Last school year in Gaston County, two students were attacked at Forestview High School in Gastonia. Both fights were recorded on cell phone cameras by other students. One attack involved two male students and no teacher was in the classroom at the time. Another involved two female students. The teacher was not in the room when the fight started but did return and broke up the fight.

School officials in Gaston County were apparently warned before the attacks occurred yet the attacks still occurred.

Most school fights and related incidents are not reported in the news, but school shootings are.

At the start of the school year one student, William Chavis Raynard Miller Jr., was shot and killed by another student at Mount Tabor High School in the Winston-Salem/Forsyth district. The shooter was 15-year-old Maurice T. Evans Jr., who was taken into custody and has been charged with murder.

Just days earlier in New Hanover County, a fight at a high school left one student shot who was taken to the hospital with non-life-threatening injuries. Police arrested 15-year-old Chance Deablo on charges including attempted 1st-degree murder, possession of a weapon on school grounds, discharging a weapon on school grounds, and assault with a deadly weapon with intent to kill inflicting serious injury.

One way schools get warnings of possible issues is the “Say Something” app, an anonymous reporting system where threats or concerns are submitted, vetted, and then passed on to the appropriate local district personnel.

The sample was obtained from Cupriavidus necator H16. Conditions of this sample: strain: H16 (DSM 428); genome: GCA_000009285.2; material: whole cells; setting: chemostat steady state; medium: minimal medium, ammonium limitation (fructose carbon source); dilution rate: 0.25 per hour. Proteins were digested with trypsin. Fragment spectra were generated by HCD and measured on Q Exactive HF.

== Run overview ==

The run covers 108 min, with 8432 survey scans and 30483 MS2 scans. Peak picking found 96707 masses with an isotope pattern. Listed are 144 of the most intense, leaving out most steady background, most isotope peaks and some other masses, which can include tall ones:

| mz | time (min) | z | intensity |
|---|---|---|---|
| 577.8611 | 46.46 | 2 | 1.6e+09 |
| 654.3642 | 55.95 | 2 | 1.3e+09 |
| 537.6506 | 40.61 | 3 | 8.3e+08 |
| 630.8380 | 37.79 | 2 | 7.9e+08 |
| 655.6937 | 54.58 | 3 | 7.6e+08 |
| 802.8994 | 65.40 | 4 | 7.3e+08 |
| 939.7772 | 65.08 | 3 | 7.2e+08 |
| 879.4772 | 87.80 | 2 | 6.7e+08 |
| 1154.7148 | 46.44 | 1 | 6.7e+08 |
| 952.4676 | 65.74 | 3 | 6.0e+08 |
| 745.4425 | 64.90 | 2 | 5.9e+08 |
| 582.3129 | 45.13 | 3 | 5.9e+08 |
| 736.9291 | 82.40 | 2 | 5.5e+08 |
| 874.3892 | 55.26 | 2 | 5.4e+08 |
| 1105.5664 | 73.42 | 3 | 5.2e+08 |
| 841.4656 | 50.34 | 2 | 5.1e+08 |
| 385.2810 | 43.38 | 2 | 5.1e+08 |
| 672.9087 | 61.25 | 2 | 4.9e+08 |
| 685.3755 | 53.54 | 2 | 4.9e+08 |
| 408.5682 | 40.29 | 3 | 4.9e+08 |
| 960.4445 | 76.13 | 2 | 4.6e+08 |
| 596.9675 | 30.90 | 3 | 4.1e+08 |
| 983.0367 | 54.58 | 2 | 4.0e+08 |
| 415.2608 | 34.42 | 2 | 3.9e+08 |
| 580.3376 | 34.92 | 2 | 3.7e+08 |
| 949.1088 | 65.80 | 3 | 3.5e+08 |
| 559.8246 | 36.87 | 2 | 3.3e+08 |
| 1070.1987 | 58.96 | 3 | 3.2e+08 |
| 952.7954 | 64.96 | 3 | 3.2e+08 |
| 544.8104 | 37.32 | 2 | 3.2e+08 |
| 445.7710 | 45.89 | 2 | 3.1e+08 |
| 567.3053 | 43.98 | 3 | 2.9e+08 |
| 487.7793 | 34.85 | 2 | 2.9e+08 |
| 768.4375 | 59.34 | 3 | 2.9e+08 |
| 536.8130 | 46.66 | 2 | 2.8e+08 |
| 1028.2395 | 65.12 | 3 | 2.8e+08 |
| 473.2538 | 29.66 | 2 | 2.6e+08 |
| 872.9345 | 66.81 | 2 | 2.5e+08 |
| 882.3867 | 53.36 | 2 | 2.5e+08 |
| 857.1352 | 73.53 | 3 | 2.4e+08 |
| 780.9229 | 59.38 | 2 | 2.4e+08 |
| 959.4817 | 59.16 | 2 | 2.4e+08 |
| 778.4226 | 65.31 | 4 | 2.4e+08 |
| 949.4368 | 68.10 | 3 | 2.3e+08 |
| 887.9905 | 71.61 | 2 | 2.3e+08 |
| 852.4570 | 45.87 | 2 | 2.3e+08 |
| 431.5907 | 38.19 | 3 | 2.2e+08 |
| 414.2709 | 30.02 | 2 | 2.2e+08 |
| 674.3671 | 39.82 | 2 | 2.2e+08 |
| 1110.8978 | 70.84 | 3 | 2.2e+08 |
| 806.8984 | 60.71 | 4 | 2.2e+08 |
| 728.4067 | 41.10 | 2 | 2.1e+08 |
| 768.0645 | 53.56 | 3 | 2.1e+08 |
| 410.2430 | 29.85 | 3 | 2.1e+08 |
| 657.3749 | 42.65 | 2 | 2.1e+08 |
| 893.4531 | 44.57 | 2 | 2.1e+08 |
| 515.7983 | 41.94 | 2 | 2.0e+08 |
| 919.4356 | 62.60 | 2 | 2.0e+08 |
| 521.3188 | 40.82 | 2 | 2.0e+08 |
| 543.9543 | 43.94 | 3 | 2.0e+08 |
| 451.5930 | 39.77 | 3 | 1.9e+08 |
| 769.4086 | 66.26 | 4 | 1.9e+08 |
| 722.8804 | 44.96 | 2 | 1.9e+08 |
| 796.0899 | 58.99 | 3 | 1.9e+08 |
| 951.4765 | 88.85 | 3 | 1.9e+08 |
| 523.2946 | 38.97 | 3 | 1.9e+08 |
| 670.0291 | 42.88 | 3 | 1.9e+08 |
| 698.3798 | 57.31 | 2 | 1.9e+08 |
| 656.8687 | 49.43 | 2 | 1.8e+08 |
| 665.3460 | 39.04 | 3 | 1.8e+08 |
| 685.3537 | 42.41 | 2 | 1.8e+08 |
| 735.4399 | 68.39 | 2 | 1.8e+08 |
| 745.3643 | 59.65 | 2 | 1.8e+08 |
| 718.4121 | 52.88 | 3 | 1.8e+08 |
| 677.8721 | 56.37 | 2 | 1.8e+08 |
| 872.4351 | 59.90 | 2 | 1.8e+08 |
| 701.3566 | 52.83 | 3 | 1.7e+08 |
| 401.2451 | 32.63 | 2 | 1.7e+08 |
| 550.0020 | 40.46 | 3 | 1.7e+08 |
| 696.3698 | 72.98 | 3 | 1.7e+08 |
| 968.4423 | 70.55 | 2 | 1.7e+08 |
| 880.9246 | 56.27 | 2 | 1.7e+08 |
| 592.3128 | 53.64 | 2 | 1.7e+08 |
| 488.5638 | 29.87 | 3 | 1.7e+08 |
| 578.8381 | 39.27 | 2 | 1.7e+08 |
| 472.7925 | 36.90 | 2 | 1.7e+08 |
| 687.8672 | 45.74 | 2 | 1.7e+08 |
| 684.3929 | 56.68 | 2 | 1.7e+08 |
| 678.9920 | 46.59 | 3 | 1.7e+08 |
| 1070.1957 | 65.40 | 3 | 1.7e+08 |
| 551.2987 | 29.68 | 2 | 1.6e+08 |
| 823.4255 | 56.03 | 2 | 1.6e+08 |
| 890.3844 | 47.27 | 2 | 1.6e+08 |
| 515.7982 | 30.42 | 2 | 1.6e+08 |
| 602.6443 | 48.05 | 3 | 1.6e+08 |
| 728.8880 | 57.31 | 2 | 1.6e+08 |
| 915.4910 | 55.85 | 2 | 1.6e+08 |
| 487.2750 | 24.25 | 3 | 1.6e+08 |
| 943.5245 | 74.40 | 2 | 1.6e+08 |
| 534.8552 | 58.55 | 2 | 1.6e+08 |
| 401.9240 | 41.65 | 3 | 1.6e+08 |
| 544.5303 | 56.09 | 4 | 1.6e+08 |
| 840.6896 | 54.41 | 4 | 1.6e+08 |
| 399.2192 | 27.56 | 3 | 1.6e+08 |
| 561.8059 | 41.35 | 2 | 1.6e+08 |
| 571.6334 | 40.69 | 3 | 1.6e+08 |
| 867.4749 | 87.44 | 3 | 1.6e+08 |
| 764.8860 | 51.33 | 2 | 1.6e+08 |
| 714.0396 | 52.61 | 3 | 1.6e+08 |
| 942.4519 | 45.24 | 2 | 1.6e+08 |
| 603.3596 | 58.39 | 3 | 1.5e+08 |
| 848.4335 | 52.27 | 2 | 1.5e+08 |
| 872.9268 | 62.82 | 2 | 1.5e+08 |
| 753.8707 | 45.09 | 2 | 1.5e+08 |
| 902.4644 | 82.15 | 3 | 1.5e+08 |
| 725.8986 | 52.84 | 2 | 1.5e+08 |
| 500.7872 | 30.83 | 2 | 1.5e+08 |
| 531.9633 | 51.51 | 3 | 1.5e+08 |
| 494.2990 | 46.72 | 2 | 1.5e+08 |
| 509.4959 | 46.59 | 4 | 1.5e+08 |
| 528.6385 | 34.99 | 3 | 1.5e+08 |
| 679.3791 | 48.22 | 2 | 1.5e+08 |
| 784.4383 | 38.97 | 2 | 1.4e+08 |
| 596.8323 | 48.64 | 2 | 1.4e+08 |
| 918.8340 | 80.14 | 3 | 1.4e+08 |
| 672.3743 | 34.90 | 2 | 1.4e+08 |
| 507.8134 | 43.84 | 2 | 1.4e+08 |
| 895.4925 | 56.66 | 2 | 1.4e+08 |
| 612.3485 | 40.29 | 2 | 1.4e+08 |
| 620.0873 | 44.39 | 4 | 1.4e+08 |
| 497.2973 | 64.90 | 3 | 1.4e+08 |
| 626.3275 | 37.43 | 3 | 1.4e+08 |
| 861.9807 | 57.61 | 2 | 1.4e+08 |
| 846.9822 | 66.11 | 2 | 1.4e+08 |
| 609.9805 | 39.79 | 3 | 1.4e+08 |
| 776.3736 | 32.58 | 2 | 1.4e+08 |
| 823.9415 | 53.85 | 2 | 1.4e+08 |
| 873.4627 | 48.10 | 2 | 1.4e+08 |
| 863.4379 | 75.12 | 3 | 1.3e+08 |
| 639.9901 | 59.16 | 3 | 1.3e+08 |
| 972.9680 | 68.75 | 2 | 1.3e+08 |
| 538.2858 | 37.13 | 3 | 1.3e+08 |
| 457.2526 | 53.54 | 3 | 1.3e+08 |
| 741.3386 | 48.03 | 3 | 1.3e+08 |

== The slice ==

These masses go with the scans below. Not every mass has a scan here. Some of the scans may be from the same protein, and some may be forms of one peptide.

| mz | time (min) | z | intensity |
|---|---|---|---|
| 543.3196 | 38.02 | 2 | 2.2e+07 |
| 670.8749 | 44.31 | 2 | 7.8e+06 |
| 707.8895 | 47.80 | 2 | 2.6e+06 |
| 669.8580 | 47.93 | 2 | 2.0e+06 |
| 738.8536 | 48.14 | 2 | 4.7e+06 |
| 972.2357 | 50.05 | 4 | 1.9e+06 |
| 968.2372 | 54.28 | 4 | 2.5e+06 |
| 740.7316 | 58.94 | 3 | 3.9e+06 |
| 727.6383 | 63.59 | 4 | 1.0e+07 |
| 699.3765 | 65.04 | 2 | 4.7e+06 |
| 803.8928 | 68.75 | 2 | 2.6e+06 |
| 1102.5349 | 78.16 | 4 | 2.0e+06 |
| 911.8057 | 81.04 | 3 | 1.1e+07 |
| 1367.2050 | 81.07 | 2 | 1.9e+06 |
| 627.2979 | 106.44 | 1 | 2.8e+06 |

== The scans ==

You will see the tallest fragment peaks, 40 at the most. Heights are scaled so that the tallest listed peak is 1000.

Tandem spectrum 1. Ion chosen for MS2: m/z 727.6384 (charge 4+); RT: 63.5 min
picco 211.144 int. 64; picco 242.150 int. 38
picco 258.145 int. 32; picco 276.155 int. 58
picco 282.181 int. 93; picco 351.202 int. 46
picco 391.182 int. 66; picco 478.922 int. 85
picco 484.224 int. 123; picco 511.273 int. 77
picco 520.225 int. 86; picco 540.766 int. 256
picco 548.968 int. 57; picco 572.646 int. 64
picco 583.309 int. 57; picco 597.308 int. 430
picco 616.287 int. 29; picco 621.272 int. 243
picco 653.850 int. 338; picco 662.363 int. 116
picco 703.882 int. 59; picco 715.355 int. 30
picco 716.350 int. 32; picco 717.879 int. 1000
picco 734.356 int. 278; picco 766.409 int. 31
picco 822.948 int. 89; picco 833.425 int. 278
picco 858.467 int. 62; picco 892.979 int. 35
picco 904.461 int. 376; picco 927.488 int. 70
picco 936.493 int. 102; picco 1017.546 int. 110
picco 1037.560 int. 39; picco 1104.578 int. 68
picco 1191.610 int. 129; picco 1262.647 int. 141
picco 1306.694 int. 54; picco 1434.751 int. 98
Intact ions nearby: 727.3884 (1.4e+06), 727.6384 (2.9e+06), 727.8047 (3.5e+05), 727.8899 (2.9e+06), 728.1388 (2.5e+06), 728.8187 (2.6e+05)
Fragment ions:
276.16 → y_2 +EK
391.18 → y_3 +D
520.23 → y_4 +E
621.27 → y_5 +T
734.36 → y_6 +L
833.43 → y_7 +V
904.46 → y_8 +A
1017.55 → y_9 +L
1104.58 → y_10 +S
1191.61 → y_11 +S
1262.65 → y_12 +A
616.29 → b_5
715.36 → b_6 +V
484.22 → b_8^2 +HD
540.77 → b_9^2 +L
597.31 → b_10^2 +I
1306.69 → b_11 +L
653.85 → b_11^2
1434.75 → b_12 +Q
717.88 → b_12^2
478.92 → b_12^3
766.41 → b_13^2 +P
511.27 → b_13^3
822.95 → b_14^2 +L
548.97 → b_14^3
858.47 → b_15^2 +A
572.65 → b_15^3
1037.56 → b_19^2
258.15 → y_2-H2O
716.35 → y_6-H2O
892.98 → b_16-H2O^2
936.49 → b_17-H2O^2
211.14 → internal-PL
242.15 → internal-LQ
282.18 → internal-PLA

The app is not a comprehensive list of incidents that may occur on school grounds as evidenced by the weapons discovered in CMS. Jensen indicated to North State Journal that tips about 13 of the 15 weapons found on CMS properties were reported verbally either to the school or another method other than the Say Something app.

A more formal and detailed reporting of school crime incidents comes in an annual report based on data from districts sent to the Department of Public Instruction (DPI) at the end of each school year. The data collected is compiled in an aggregate report, the Consolidated Data Report (CDR), which is then presented to the State Board of Education in mid-January and a copy goes to the General Assembly by March.

The most recent CDR lists 7,158 acts of reportable crimes in schools statewide during the 2019-2020 school year which is a crime rate of 4.69 crimes per 1,000 students. This rate was the lowest in five years.

Possession of a controlled substance (3,642), possession of a weapon (1,655), and assault on school personnel (1,035) were the top reported crimes. The full list is in the table below.

As of this school year 868 schools and 98 of the state’s 115 districts are using the Say Something app based on numbers supplied by DPI communications director Blair Rhoades.

The vast majority of the state’s districts were already using the app before the pandemic with Rhoades indicating there were 534 schools and 69 districts on board at the launch of the app in 2019. In an email response, she said that during the 2020-21 school year, 203 schools and 22 more districts were added and so far for the current school year 7 districts and 131 schools have been onboarded.